2 El equipo técnico de BIOPARC Valencia alimentando con biberón a una cría de blesbok recién nacida - verano 2016 (2)
When a baby Blesbok born this summer at Spain's Bioparc Valencia wasn't able to get enough milk from its mother, zoo keepers stepped in to offer bottle-feedings to get the calf off to a strong start.

The little calf gulps down his bottles quickly and cooperates well at feeding time.

Cría de blesbok recién nacida recibiendo los cuidados del equipo técnico de BIOPARC Valencia - verano 2016
Cuidador de BIOPARC Valencia alimentando con biberón a una cría de blesbok recién nacida - verano 2016Photo Credit:  Bioparc Valencia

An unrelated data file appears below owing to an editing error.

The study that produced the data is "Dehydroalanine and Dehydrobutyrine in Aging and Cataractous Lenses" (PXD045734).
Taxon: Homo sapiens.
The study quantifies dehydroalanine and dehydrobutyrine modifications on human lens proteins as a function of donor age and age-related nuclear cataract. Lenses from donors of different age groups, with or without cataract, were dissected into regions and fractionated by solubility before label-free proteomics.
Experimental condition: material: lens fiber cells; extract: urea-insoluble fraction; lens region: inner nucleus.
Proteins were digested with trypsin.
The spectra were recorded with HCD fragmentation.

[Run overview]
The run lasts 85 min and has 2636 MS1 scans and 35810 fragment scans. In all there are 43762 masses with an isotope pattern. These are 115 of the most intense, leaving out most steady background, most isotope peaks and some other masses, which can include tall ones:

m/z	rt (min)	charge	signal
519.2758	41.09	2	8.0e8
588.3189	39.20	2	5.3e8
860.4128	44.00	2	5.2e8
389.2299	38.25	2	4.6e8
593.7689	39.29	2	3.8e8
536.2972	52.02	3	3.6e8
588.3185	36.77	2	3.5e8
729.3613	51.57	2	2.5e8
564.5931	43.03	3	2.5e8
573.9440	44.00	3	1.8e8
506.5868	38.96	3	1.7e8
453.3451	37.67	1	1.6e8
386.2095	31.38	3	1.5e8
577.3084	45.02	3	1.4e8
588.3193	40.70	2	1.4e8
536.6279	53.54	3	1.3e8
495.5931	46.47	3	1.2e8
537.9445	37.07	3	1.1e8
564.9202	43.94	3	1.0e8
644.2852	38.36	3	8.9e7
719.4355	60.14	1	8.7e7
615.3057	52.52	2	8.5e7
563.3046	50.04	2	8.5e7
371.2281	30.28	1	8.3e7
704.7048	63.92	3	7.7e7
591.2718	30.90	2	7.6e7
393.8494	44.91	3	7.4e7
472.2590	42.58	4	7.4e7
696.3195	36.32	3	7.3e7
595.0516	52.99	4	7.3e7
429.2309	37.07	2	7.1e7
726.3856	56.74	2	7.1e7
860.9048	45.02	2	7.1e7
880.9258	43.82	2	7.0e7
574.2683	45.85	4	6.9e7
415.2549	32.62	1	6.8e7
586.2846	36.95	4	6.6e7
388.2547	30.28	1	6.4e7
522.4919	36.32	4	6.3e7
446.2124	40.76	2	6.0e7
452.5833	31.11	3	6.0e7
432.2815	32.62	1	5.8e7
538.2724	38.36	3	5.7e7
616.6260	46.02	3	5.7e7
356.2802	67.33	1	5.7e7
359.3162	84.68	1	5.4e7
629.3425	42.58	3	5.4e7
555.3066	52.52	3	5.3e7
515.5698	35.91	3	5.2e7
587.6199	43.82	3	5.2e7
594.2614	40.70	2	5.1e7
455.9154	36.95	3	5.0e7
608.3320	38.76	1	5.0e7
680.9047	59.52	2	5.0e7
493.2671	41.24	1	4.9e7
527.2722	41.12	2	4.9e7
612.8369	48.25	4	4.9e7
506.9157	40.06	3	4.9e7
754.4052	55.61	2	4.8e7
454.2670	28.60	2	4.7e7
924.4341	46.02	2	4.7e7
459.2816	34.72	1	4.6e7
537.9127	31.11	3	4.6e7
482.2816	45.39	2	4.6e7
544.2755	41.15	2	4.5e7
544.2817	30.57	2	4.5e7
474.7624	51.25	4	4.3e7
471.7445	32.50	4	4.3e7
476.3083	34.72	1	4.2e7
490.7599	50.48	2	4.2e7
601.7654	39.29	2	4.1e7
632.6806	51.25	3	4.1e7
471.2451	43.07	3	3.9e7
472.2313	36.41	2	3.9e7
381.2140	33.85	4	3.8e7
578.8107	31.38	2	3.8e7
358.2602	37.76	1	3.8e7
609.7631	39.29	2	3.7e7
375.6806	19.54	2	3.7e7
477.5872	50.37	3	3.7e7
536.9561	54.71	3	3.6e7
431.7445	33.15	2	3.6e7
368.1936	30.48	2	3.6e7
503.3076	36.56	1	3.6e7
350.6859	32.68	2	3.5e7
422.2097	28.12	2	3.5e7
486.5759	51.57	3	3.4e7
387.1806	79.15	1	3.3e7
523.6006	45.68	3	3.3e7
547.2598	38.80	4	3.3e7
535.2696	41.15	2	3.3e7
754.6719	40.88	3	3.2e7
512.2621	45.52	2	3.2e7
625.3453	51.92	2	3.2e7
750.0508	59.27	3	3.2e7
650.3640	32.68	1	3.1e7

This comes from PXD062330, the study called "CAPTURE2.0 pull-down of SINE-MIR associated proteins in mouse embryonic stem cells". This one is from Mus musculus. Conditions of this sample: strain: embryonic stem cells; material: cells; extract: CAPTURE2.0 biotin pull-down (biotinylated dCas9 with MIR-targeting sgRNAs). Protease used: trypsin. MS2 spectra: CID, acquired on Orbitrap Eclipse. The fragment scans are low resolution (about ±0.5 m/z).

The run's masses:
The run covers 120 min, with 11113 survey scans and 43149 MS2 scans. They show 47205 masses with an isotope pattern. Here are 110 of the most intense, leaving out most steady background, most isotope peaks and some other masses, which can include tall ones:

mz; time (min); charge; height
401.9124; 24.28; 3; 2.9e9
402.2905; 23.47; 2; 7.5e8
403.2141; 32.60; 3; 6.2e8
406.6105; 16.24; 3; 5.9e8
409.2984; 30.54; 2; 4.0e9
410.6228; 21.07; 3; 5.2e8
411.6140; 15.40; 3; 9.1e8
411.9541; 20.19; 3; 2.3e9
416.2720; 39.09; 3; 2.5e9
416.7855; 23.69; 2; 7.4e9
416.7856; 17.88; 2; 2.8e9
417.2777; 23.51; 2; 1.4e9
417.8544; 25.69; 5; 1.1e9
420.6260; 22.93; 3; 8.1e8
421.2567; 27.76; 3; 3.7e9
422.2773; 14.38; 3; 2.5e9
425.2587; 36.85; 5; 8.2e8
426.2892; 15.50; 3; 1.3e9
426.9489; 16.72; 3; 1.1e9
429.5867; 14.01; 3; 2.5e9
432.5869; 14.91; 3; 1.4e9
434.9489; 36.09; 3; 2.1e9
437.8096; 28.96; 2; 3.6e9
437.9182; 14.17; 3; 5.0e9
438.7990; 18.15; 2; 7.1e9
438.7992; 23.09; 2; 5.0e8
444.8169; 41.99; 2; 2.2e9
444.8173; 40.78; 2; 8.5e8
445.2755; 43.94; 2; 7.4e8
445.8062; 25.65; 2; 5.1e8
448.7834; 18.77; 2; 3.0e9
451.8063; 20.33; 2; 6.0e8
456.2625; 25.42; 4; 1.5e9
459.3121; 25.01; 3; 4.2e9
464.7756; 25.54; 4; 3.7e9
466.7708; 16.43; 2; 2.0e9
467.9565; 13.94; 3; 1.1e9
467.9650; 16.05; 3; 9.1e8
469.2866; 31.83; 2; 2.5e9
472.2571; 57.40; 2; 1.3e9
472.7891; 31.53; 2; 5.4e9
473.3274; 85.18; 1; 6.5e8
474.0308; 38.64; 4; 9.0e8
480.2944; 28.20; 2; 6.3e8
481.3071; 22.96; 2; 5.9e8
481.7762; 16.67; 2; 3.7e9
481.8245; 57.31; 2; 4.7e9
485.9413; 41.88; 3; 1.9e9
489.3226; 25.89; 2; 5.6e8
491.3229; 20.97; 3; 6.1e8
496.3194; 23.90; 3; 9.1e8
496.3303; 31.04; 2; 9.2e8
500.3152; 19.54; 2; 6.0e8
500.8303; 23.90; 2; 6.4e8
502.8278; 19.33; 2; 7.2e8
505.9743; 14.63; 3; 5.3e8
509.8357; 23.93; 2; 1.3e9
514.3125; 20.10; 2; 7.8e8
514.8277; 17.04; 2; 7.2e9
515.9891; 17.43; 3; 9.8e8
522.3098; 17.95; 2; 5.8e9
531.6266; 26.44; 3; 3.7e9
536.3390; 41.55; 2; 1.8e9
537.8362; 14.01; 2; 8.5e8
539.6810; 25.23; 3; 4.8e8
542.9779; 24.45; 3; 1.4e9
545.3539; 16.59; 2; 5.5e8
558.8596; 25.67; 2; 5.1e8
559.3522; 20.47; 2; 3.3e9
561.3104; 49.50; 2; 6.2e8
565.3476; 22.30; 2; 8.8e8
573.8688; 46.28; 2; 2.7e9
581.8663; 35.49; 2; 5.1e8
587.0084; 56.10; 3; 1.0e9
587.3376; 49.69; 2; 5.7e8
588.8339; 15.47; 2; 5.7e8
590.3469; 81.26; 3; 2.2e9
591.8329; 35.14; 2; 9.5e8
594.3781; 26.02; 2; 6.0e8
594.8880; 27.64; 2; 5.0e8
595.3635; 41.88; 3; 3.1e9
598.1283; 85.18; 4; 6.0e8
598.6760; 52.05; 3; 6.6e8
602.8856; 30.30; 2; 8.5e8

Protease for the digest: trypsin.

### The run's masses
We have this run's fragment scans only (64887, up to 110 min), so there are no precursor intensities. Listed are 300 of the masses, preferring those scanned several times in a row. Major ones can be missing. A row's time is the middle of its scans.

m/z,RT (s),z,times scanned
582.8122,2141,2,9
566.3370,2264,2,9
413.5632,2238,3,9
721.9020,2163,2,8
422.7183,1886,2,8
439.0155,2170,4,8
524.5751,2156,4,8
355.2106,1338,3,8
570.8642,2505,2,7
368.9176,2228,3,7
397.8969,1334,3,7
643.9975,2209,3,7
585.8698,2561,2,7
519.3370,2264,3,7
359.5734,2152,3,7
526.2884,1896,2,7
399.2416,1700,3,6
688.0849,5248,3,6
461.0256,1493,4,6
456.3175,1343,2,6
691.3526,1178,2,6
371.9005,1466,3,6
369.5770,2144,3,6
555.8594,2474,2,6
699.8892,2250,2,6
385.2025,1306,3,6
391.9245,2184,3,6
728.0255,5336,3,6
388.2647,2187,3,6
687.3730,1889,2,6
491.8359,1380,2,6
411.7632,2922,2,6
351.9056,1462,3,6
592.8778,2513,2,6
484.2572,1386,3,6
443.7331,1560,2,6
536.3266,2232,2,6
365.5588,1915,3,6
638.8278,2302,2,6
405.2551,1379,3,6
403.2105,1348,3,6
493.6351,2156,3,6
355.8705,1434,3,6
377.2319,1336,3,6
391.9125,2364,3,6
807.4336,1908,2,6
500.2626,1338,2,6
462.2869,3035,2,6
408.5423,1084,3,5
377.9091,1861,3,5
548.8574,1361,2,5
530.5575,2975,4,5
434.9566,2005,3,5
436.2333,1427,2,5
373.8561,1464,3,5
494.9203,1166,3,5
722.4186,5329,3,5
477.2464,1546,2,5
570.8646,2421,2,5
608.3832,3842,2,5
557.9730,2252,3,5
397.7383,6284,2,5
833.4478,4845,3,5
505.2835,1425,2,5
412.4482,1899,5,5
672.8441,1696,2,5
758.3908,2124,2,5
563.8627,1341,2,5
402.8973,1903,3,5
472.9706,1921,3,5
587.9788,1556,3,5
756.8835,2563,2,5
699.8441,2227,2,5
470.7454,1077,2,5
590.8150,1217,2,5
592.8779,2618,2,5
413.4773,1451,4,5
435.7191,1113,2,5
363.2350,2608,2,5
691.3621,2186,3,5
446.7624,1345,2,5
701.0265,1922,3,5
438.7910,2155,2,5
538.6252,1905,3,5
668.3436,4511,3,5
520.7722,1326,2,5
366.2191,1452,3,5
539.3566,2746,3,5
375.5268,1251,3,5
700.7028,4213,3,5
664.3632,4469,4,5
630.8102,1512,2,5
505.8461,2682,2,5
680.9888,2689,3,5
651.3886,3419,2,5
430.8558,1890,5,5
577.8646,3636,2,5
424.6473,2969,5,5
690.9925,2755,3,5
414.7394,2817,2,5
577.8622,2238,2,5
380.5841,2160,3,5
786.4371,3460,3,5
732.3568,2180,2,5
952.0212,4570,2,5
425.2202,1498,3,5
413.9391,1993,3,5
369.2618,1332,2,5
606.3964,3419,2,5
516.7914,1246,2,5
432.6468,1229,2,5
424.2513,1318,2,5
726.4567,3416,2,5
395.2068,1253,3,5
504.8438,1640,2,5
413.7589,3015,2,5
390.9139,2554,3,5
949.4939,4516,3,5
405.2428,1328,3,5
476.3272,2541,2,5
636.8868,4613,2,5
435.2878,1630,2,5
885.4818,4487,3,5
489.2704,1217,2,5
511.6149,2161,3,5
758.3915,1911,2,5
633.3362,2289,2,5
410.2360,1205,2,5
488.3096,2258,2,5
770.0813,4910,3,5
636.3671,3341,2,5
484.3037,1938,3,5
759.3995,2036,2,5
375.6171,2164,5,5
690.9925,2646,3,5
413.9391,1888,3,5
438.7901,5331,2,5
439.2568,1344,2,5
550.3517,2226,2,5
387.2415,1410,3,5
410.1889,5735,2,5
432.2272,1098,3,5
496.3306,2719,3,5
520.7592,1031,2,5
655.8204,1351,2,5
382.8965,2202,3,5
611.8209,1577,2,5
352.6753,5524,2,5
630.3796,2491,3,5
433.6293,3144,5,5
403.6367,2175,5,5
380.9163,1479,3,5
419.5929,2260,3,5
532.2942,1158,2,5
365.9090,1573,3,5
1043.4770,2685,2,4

Blesbok are a type of antelope that live on the plains and grasslands of South Africa, preferably near water.  They live in herds, grazing on grasses and following the seasonal rains. 

Centuries ago, Blesbok herds stretched for miles across the grasslands, but they were hunted to near extinction in the late 1800s.  After hunting regulations were enacted, Blesbok numbers strongly rebounded and they are no longer threatened with extinction.

The name “Blesbok” is derived from the Afrikaans word for “blazed antelope,” a reference to the prominent white blaze on the faces of adults. 

See more photos of feeding time below.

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Impala Calves Leap Into Action

BIOPARC Valencia - Cría de impala saltando en la Sabana
The savannah at Spain’s BIOPARC Valencia is full of activity now that three Impala calves are running and playing with each other.